Missing the point...
The issue here is not just that Docker is looking for how to pay for its existence. It's also about how reliable of a supplier it is to companies that rely on it. While having tiered pricing is great for a company going in, being faced with changing rules as time goes on can be highly destructive to trust. Just ask anyone who has done business with Oracle or Microsoft.
So while creating new paid tier requirements may be the only way forward for Docker, and while the initial requirements are quite reasonable, the concern for businesses is what future changes might happen. It's sort of like the income tax that was introduced just a bit over 100 years ago at 1% (going to 7% for those who made more than 13 million in inflation adjusted dollars). But those numbers hit 23% and 94% just a few decades later.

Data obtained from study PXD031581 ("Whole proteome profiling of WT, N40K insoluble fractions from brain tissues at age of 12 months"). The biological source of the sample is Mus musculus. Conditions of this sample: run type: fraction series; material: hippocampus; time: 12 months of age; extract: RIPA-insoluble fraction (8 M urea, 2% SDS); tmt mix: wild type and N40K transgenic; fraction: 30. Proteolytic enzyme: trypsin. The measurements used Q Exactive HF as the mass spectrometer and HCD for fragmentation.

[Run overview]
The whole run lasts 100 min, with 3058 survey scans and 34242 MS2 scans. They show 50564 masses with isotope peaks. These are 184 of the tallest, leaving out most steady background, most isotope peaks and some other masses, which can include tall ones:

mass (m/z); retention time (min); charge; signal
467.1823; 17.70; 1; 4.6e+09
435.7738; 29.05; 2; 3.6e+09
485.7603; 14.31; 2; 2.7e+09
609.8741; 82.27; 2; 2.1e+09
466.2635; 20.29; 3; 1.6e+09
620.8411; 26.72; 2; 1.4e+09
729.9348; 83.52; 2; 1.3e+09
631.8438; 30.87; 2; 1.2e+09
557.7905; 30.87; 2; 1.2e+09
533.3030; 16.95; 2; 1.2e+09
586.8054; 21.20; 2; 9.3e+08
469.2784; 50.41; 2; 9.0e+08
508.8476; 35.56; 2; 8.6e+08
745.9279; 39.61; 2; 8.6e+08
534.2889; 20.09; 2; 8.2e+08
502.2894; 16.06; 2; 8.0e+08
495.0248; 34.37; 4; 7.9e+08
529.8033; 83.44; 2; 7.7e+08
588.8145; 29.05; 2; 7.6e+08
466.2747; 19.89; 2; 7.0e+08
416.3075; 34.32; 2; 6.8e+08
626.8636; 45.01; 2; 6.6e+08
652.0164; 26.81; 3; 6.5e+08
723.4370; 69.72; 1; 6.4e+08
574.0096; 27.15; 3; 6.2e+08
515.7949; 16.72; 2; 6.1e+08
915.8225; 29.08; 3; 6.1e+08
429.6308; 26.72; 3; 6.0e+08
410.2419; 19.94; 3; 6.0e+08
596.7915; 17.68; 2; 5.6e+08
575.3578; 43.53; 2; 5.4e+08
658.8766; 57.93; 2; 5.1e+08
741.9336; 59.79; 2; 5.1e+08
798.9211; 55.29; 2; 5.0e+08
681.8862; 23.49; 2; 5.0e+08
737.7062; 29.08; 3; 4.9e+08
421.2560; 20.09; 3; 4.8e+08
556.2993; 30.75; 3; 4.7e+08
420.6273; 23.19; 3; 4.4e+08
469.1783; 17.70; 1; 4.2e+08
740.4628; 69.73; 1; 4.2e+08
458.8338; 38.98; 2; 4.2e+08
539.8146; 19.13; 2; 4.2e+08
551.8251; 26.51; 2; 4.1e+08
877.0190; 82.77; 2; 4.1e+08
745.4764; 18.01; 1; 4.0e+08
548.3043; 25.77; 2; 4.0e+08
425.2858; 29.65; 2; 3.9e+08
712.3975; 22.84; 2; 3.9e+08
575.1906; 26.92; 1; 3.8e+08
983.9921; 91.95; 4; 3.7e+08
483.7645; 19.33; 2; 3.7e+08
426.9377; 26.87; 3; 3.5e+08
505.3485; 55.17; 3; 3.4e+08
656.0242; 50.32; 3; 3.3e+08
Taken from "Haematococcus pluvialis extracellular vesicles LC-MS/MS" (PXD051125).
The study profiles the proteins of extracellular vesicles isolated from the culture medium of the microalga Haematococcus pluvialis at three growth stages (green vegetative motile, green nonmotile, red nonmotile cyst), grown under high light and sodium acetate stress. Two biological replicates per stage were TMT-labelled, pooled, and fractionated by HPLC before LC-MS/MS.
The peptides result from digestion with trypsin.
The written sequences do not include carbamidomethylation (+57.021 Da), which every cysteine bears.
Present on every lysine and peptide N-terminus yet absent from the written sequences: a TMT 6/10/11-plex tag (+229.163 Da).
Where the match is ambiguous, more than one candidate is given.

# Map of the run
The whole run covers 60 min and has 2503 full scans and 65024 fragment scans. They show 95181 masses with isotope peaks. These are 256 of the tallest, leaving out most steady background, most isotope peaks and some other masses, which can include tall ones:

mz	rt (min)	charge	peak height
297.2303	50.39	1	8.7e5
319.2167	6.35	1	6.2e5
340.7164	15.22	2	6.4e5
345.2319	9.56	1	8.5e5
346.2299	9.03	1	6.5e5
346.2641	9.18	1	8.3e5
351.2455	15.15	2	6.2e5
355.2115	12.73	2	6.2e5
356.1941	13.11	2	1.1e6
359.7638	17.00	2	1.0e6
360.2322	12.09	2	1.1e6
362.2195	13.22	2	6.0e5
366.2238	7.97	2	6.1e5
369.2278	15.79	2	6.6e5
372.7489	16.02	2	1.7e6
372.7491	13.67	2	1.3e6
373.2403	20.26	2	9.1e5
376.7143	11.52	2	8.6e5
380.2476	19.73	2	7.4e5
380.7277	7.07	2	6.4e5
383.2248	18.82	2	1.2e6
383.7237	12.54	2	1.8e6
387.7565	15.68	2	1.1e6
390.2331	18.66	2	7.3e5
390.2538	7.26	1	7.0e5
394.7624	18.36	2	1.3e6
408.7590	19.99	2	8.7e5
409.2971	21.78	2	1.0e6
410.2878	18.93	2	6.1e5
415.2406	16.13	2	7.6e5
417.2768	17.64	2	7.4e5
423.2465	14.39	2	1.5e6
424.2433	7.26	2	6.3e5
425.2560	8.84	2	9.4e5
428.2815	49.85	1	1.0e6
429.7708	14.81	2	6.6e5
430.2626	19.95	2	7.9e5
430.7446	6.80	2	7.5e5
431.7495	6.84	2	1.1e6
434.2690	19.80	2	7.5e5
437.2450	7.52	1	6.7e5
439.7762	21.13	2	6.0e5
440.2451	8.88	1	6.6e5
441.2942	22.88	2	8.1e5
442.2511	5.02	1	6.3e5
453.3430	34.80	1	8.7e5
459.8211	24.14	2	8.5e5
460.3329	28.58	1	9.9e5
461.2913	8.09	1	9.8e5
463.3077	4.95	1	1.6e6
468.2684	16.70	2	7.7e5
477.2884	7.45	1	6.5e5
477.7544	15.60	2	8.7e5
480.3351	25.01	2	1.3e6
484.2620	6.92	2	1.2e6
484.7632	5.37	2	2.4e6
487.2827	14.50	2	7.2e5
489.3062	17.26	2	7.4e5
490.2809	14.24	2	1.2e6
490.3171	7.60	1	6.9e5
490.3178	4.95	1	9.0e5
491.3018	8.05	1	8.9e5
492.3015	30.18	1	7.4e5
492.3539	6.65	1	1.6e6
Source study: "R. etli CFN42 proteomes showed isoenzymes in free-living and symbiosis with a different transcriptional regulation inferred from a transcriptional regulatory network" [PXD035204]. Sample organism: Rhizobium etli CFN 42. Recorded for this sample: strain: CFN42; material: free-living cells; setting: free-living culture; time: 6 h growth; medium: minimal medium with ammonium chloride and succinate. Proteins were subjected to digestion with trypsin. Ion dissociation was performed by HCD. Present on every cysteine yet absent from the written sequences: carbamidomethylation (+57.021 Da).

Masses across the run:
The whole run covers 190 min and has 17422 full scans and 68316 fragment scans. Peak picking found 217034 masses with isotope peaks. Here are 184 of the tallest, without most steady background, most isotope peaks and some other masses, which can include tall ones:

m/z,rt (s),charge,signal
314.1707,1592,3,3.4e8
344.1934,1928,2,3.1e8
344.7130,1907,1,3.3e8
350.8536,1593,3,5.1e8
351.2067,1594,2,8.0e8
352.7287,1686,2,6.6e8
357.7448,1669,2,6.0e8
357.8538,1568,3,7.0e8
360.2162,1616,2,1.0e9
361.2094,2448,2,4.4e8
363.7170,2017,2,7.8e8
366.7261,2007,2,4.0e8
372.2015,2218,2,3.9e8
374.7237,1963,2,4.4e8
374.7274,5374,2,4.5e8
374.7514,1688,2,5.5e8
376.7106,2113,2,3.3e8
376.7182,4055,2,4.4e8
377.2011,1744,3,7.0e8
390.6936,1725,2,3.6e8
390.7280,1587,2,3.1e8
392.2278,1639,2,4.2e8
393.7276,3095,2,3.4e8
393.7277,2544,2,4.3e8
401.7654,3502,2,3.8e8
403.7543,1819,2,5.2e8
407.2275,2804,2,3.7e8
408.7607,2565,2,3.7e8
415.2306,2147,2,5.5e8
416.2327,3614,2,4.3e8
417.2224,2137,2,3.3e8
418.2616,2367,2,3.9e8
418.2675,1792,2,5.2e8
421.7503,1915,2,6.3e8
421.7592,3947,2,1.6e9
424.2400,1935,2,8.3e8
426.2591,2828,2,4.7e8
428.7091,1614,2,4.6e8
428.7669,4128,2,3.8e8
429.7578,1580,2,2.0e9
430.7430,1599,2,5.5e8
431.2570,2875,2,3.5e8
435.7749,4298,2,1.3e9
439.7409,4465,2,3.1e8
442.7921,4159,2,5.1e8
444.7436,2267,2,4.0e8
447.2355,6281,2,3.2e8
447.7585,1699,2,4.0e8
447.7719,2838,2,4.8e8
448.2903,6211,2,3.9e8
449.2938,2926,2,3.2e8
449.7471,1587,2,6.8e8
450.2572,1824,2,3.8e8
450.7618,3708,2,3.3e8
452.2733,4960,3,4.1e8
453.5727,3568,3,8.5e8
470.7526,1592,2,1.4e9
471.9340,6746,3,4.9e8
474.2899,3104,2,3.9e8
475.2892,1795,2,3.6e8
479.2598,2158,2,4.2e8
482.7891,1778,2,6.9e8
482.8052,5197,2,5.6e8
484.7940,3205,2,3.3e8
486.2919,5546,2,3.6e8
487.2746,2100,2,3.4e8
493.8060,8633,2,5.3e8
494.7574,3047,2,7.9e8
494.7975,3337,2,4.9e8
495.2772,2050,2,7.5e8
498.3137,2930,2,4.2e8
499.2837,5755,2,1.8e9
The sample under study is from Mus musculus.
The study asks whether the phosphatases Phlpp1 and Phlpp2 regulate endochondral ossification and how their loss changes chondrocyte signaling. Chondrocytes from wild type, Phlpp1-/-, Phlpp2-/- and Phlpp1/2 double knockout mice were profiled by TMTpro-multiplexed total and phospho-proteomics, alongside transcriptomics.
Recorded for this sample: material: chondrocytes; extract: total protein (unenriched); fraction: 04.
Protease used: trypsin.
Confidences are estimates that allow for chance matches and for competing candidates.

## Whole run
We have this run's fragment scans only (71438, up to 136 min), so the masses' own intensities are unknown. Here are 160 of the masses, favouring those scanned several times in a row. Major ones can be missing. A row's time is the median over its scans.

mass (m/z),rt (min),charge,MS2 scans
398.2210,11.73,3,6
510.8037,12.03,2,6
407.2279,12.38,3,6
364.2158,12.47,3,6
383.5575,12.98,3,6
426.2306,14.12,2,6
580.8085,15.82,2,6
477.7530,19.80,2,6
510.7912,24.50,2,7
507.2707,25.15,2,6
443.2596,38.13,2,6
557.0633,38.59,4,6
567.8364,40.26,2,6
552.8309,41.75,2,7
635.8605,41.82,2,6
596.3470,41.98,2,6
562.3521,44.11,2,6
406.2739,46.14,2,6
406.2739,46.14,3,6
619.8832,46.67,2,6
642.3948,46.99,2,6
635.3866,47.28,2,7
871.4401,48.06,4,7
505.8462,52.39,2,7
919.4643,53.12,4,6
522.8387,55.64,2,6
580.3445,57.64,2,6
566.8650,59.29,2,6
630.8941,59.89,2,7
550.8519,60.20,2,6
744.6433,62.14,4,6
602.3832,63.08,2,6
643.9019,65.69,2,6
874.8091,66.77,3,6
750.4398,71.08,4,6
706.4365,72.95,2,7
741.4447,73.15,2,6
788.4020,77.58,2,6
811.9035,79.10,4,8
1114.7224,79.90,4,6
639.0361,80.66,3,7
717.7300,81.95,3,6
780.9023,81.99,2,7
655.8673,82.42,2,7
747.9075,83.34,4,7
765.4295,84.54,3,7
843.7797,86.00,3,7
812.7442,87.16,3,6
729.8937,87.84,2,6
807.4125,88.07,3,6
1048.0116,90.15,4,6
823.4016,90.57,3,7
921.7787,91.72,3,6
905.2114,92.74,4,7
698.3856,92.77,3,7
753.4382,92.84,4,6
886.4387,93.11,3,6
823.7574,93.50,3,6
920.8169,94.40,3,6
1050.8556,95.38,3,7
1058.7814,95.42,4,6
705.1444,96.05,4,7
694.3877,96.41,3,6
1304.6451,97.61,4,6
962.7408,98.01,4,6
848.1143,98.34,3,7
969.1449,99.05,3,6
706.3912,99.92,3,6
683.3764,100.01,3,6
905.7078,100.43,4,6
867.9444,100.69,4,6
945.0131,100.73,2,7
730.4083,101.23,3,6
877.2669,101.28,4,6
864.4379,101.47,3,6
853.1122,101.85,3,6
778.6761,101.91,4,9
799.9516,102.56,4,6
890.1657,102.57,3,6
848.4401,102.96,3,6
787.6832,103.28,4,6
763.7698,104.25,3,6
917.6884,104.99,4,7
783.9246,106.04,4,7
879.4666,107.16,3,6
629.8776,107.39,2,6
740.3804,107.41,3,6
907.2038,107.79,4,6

So what's Docker's next move? Tighten the screws some more? How?